The Art of Failing

I joined a book club at The Office Rwanda that is exploring how to support the budding startup community in Kigali via our reading and discussion of “Startup Communities” by Brad Feld.  One important trait of successful startup communities is the widespread acceptance of failure as a catalyst for learning and growth.

Our Rwandese colleagues noted that this runs counter to their culture, where failures are carefully hidden and rarely discussed lest one be judged as less than competent.  Conversely, in my conversations with entrepreneurs and accelerators in Kenya, I noted, there seemed to be an infatuation with sharing one’s business start-up failures.  Everyone loved “pivoting” from their original plans or counting off their numerous failures.

While sharing challenges and lessons learned is a step forward, I am concerned that discussions on failure are becoming too topical.  Tolerance for failure should not equate to brash decision-making.  We shouldn’t celebrate recklessness and wasted time.

There is an art to failing well, which Eric Rees outlines excellently in Lean Start-Up:

startup-feedback-loop1

  1. Visualize your business model, perhaps using the business model canvas.
  2. List the core assumptions.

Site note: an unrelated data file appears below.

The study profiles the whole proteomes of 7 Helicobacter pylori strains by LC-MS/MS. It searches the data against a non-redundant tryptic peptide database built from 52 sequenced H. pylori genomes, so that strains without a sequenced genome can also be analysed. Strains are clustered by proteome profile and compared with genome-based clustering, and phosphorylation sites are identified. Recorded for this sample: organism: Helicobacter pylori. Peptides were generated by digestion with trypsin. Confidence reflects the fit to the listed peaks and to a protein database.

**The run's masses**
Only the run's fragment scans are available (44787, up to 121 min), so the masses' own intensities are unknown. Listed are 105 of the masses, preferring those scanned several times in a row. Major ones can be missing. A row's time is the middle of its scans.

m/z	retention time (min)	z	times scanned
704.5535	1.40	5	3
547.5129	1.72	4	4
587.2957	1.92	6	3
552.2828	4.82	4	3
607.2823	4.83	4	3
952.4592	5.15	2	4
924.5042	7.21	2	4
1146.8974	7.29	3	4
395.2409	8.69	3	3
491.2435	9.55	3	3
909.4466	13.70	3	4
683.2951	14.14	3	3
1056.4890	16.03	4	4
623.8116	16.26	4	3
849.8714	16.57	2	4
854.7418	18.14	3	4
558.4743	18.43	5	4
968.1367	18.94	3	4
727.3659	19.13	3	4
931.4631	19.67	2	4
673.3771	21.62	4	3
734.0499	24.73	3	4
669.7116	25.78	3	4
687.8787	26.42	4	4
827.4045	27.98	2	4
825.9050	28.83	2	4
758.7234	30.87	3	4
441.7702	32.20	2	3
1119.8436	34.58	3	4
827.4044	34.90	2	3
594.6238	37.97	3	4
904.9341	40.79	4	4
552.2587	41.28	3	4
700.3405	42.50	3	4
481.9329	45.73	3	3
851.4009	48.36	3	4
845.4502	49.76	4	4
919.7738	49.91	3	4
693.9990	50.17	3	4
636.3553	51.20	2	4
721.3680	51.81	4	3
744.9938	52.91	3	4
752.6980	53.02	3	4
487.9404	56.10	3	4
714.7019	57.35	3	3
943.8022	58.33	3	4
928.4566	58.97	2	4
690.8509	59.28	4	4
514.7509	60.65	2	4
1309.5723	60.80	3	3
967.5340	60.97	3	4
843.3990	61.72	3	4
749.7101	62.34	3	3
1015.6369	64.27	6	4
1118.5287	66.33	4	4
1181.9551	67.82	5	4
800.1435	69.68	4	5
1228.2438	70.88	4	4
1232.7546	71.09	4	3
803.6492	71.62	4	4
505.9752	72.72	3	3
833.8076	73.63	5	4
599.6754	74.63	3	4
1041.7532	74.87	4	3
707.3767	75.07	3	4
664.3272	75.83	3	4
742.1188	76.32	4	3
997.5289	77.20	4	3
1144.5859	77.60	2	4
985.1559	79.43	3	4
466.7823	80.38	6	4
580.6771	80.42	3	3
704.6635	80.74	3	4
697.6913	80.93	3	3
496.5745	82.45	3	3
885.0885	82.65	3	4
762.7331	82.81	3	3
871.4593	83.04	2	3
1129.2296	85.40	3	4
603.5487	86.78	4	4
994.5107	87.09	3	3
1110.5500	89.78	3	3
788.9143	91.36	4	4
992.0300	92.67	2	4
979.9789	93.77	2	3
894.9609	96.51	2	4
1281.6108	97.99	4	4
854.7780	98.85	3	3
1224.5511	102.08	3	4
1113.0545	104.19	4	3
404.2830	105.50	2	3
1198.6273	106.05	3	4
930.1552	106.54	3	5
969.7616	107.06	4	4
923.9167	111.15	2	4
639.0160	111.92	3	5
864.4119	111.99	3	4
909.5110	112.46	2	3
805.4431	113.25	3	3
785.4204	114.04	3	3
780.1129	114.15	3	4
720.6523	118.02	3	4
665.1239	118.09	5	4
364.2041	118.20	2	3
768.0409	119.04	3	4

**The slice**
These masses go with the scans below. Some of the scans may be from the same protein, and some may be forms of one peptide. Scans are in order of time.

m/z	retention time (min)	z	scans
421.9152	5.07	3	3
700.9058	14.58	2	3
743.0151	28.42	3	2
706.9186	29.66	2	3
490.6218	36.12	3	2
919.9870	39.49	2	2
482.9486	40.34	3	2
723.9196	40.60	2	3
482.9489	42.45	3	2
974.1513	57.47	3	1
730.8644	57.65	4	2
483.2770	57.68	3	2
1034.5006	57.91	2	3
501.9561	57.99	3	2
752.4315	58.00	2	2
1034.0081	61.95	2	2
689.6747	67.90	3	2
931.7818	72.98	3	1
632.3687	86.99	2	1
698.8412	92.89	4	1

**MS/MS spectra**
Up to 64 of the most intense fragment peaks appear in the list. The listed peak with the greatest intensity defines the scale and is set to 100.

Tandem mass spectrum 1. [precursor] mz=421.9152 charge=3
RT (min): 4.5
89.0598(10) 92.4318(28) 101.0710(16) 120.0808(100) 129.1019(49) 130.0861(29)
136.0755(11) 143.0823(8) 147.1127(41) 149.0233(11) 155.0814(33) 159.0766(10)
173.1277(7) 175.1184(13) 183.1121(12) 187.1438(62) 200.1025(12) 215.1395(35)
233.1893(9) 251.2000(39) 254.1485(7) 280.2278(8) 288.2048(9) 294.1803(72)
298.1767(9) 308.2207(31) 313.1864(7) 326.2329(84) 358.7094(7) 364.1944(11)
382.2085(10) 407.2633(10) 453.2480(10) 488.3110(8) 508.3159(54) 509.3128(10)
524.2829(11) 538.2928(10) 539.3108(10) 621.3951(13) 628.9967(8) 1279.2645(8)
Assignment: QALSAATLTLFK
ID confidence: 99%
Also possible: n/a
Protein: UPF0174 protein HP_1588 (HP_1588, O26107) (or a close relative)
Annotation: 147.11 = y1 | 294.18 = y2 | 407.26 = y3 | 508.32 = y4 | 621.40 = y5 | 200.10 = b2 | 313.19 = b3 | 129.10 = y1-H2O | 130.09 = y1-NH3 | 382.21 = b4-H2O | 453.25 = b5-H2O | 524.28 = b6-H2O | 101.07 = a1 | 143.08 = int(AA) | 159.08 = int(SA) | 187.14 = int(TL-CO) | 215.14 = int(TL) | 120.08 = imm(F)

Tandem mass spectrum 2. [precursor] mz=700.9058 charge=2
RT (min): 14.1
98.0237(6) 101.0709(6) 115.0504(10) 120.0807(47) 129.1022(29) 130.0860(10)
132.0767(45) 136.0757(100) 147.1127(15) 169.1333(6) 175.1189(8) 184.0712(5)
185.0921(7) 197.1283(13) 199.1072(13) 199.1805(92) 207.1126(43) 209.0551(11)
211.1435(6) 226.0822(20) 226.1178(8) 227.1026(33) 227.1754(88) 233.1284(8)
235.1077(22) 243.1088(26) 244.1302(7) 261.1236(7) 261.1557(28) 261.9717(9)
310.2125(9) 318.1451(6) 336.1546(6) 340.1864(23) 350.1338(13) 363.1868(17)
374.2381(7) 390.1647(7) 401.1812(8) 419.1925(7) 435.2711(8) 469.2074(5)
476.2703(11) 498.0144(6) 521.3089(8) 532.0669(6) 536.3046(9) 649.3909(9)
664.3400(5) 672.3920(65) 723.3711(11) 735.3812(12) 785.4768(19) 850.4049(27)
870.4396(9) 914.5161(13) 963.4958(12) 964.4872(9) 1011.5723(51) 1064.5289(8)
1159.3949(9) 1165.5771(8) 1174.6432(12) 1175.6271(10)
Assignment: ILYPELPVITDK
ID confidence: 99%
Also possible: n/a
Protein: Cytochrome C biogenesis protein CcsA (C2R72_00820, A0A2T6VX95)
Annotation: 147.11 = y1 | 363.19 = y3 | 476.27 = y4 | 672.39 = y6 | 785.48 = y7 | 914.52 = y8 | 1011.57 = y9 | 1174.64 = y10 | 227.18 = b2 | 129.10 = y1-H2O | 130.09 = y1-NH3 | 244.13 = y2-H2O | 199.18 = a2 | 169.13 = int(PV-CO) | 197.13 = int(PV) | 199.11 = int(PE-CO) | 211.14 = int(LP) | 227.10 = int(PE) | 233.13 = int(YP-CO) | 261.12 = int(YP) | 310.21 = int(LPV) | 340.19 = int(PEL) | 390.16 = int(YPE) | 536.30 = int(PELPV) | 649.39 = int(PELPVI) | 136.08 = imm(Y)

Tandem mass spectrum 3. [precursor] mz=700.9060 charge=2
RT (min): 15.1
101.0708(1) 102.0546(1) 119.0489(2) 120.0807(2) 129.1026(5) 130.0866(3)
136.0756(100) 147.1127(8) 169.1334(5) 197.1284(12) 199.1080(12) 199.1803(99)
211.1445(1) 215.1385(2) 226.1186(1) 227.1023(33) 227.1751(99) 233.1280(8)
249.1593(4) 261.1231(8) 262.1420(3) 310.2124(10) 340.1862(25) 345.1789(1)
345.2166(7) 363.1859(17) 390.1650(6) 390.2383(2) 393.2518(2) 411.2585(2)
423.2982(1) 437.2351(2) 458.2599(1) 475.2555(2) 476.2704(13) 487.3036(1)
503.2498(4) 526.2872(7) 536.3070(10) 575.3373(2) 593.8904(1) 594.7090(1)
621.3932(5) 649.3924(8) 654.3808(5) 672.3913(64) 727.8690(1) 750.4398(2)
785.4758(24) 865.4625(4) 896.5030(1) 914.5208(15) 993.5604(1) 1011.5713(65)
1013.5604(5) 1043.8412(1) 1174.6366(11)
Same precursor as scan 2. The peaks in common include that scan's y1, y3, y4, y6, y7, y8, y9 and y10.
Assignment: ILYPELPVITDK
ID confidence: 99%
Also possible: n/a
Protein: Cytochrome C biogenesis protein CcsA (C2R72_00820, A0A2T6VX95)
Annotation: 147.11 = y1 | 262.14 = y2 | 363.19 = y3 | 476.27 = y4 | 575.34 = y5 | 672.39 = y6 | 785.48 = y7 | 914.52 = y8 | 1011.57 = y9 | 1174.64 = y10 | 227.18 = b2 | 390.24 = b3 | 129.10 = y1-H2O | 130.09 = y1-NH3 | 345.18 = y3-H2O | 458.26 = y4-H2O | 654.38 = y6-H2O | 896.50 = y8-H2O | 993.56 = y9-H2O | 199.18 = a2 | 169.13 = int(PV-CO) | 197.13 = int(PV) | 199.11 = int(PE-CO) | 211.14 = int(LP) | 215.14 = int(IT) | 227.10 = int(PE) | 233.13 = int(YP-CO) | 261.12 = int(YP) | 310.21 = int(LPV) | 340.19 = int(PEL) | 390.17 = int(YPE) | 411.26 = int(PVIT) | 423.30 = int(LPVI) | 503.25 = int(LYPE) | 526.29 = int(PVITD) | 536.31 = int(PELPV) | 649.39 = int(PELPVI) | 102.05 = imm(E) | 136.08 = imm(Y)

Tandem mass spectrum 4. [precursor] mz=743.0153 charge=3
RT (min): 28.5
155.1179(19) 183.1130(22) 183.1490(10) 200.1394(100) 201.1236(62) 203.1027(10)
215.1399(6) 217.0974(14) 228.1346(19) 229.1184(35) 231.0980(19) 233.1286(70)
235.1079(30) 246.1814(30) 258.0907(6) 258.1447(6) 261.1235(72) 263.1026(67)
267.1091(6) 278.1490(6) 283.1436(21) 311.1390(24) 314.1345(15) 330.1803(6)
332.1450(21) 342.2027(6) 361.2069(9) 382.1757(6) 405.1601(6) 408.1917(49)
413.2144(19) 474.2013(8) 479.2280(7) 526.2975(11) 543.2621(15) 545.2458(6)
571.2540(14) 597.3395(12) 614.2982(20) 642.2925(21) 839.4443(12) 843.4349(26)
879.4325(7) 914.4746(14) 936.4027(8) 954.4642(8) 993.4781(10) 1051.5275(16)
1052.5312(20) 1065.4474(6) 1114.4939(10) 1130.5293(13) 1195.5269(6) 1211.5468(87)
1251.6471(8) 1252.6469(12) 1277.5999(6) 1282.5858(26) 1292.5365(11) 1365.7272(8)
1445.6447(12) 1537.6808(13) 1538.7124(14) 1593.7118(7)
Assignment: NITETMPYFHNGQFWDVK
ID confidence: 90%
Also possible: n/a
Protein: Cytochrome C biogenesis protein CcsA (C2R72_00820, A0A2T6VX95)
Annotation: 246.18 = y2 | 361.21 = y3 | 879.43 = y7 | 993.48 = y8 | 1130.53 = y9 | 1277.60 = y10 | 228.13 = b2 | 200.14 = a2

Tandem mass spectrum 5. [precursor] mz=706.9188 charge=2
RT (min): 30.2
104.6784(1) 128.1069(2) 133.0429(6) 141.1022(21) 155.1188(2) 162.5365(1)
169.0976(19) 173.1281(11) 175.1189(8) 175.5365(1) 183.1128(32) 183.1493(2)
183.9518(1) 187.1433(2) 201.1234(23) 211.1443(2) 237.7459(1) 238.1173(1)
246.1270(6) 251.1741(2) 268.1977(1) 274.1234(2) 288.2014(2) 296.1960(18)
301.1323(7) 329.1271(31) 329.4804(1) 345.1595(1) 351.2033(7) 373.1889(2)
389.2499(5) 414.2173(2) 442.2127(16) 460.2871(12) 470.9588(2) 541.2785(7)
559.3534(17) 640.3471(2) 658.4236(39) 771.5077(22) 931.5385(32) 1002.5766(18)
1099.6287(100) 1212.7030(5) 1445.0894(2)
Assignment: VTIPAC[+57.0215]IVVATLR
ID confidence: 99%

3. Dig deeper and identify your weakest assumptions (e.g. the one or two that are “untested” and upon which the rest of the model relies).  These are areas that require further learning – there is no point in testing other assumptions at this juncture.
  4. In a simple and structured manner, isolate and test these weakest assumptions.
  5. Develop the metrics by which you will judge the relative success of this test.
  6. Create a minimum viable product (MVP), the minimum version of the core product/service/platform that allows you to achieve validated learning (e.g. test the one or more assumptions).
  7. Build/implement.
  8. Measure and collect data/feedback.
  9. Analyze data/feedback.  Determine if you achieved your goal.
  10. Start the cycle anew, slowing iterating and building your product/service/platform.

The point is to create a structured cycle of validated learning.  You might have lots of failures, but if you either tested the wrong assumptions or simply didn’t learn anything of value to carry your endeavor forward, the whole experiment was a waste of energy, time and money.

It’s not about quantity, but quality.  Don’t fail often; fail well.

As a startup community, we shouldn’t start and stop the conversation with: “Tell me about your failures.”  Rather, we should challenge entrepreneurs to dig deeper: “Tell me what you learned and what you’re doing with that knowledge.”

~ by responsiblenomad on July 6, 2013.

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